If you’ve devoted years to a case and have prepared intensively for trial, you’ve probably memorized all the relevant data so you won’t need to refer to notes for your opening statement and closing arguments. At least you hope so! Going off notes is key to capturing and holding the jury’s attention. If you can memorize what you want to say, the jury will more likely remember what you did say.
Some people are just better able to memorize data than others. And it’s not uncommon for attorneys who are new to opening statements and closing arguments to suffer memory lapses due to the stress of talking to the jury.
Try these four techniques to make it easier for you to memorize your opening statement and closing argument:
- Use chronological order. Because the opening statement is primarily a narrative of events, their chronological order largely governs the sequence of materials presented. Chronological order also serves as an excellent memory guide. But despite its advantages, don’t be a slave to strict chronological order; sometimes it should be interrupted to emphasize or make a special point.
- Label digressions. When you “digress” within a narrative, label in alphabetical order—A, B, C, etc.—each major event in its order of occurrence that you cover in the digression. It’s then useful to frame a truncated declarative statement summarizing the event so that it starts with a word whose first letter matches the order of the alphabet.
- Number your points. Closing arguments are much less dependent on narrative order, but plaintiff’s counsel should make sure to argue all the evidence from which the jury can infer the existence of ultimate facts. Numbering all the evidence points and then listing the numbers for the jury is an aid to memory. Similarly, if the defense is based on offering rival facts to those asserted by plaintiff, or a different interpretation of those facts, defense counsel may also want to number points.
- Use concept associations. Memorization techniques are based on the principle of associating the unfamiliar with the familiar in an organized way. For example, orators in Greece and lawyers in Rome who memorized entire speeches aided their memories by attaching a mental image to each thought, usually a striking and unusual image, and placing each image in an imaginary structure, e.g., each in a particular room in a house. Build your own “house” and take advantage of the striking image technique to impress your story on the jurors’ memory.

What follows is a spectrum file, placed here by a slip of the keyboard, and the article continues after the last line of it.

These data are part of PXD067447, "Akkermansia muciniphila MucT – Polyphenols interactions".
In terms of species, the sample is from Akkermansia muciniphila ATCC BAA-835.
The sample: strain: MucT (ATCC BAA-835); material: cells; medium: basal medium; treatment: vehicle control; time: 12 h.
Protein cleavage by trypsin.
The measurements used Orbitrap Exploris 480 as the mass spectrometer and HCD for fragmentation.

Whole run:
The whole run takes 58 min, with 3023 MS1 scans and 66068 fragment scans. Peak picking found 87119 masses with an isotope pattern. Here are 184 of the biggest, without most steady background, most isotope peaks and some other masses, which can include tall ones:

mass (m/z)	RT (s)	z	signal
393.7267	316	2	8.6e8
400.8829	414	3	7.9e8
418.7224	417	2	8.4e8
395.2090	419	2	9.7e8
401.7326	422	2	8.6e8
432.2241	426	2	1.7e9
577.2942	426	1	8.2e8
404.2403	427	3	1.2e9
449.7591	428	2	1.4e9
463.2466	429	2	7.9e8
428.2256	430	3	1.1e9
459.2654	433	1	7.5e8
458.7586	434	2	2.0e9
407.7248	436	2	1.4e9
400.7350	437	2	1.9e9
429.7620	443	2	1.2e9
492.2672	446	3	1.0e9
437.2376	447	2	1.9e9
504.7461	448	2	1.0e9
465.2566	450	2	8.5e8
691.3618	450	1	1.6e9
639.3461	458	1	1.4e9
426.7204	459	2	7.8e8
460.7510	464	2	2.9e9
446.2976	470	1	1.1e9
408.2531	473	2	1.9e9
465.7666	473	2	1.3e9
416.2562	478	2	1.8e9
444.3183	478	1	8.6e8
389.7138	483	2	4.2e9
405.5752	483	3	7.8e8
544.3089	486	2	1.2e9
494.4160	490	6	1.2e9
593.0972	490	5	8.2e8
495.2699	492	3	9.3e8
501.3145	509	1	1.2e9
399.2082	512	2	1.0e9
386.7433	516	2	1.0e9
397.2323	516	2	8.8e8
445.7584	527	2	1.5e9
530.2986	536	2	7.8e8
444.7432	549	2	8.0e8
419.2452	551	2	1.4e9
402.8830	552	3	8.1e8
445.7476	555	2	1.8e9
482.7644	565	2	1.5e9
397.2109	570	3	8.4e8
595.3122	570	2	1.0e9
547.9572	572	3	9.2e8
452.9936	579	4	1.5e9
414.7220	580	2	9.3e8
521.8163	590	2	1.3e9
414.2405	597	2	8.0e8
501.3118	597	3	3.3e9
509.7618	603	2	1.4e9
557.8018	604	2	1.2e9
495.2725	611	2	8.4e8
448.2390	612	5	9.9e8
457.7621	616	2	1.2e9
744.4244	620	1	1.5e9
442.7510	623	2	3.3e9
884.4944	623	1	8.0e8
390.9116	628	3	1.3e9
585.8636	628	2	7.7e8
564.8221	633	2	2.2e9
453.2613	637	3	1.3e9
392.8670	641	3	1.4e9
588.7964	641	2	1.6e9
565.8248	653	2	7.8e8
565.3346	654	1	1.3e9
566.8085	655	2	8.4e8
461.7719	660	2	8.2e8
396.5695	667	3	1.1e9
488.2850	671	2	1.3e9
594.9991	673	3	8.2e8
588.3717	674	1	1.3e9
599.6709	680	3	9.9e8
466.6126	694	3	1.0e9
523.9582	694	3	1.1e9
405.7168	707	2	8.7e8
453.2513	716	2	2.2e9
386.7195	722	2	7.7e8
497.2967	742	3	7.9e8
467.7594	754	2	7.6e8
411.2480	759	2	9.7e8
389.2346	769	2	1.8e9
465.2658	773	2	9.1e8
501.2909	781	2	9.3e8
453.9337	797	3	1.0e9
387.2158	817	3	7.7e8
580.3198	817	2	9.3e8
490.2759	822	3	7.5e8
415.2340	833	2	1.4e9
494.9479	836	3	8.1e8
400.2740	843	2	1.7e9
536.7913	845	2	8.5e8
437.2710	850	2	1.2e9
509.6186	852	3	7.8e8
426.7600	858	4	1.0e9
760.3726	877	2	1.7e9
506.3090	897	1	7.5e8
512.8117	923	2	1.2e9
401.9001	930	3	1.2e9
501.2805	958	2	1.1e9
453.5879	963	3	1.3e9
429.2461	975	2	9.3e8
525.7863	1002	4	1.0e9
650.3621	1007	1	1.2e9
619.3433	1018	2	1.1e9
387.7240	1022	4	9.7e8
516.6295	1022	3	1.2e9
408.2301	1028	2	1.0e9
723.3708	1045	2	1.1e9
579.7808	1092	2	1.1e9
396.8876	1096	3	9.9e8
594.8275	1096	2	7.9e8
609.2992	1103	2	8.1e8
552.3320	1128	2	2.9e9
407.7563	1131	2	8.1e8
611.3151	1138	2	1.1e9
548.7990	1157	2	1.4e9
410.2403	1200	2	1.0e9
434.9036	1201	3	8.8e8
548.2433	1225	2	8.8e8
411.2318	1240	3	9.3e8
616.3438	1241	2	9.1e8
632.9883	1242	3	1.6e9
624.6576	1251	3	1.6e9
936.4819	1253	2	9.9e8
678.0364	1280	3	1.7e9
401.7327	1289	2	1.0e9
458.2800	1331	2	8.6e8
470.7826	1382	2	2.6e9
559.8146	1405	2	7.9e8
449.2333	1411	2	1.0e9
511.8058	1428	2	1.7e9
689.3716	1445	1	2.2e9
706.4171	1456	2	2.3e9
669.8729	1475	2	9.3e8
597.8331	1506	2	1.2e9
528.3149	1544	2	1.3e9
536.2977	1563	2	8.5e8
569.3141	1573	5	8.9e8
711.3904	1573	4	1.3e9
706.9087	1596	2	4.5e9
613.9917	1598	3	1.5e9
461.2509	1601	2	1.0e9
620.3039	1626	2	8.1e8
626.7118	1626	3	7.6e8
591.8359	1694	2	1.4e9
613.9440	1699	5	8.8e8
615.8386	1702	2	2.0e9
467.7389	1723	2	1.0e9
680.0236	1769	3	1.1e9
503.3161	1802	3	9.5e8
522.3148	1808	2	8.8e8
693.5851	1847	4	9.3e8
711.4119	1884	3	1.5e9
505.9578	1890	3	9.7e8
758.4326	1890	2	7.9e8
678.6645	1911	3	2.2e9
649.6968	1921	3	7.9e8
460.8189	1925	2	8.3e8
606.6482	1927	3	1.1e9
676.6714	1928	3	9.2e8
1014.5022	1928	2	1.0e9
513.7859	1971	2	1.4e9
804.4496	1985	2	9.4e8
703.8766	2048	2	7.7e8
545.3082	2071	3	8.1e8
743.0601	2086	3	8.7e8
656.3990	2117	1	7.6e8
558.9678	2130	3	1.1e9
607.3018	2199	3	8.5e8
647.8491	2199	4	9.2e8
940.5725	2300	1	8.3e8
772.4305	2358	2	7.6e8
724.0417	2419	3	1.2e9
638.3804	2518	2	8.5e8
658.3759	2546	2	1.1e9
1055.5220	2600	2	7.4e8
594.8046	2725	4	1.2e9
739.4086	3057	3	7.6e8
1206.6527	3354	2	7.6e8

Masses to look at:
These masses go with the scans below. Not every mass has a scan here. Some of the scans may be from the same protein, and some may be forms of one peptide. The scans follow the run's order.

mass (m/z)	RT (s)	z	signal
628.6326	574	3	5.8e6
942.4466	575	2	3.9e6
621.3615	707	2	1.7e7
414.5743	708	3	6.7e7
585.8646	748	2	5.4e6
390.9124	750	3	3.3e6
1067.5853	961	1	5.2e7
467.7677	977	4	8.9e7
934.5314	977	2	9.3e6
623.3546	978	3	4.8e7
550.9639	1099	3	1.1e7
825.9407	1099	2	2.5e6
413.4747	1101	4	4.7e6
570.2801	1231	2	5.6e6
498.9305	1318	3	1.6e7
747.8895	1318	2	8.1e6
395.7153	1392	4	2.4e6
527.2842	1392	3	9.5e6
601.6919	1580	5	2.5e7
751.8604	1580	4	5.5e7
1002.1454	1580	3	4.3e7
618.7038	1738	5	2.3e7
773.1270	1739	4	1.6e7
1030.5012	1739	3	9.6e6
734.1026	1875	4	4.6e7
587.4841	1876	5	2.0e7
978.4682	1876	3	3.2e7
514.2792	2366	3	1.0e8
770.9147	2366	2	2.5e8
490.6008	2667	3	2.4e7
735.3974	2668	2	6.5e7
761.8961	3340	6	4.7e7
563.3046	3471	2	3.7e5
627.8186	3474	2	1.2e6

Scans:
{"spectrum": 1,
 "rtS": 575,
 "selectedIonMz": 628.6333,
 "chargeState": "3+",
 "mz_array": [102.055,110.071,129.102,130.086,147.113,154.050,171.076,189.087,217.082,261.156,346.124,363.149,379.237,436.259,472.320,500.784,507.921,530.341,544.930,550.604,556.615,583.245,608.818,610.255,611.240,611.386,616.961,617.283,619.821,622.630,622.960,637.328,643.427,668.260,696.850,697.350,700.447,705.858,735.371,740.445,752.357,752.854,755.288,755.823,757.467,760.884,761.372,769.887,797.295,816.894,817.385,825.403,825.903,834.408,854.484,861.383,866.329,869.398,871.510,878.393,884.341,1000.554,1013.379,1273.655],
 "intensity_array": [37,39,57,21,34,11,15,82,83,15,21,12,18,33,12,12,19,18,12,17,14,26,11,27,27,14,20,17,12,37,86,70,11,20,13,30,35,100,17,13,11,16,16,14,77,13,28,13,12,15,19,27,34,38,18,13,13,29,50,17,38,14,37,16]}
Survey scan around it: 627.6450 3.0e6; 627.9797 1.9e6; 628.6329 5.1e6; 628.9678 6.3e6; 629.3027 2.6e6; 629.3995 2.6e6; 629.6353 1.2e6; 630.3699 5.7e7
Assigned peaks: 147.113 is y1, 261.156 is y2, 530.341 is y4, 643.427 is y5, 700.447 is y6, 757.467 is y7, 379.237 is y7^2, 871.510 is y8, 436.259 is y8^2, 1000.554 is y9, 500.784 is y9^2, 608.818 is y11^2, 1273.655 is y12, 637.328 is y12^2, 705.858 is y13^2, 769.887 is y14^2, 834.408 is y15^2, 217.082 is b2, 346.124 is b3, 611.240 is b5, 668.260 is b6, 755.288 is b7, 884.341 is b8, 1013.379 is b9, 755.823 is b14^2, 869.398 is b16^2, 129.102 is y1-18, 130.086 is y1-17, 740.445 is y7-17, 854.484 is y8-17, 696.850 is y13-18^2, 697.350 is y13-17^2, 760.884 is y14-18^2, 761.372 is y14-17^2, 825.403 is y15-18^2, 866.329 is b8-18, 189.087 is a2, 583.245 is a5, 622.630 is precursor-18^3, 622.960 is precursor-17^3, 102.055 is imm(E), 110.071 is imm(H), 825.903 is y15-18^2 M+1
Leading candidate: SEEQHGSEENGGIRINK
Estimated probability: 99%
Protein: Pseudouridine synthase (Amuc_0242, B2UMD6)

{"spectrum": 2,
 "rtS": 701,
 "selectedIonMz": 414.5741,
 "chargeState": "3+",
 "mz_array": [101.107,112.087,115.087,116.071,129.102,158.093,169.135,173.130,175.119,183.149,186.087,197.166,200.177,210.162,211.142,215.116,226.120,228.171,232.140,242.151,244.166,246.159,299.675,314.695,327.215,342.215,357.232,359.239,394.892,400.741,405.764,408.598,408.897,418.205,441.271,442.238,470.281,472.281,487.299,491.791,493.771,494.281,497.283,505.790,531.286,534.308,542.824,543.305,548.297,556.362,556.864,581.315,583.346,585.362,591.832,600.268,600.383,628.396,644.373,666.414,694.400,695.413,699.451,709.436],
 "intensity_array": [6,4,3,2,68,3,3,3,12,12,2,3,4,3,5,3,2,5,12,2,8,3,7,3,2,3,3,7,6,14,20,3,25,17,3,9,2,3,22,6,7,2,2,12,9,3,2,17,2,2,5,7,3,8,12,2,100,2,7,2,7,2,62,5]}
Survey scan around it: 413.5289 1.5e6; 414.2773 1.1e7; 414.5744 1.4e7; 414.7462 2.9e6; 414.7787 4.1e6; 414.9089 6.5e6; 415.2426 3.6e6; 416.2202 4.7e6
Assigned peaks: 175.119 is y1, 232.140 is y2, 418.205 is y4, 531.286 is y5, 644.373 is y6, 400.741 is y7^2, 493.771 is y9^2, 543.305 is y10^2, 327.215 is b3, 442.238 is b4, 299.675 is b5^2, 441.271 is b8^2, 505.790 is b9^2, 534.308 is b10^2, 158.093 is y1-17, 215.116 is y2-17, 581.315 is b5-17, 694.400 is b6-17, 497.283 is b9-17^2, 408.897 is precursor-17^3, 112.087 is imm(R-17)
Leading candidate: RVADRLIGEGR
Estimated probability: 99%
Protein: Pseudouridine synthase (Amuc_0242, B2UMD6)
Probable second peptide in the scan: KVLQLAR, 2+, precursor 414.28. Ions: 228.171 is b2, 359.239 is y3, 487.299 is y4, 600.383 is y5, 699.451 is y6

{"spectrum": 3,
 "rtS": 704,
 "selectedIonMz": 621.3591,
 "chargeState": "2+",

The presentation of openings and closings requires all the tools of the actor’s art, including mastering memorization techniques. Experience before juries can help an attorney acquire these skills, and lack of such experience leaves many novice trial attorneys at a considerable disadvantage. It may be worthwhile for the aspiring trial attorney to invest in acting lessons, as well as advocacy seminars.
If you are a poor memorizor who worries that you’ll go blank under pressure, consider using visual aids—they can assists the jurors’ comprehension and memory, as well as give you a memory boost if you need one.
For more practical tips for developing and presenting opening statements and closing arguments, including samples to learn from, turn to CEB’s Persuasive Opening Statements and Closing Arguments, chapter 2. Also check out CEB’s program Effective Opening Statements and Closing Arguments As Taught By California’s Top Trial Attorneys, available On Demand.
Related CEB blog posts:
- The Key to a Persuasive Opening Statement: A Strong Outline
- Don’t Go There in Your Closing
- Telling the Jury a Compelling Story
- Be a Strong Closer: 3 Tips for Your Closing Argument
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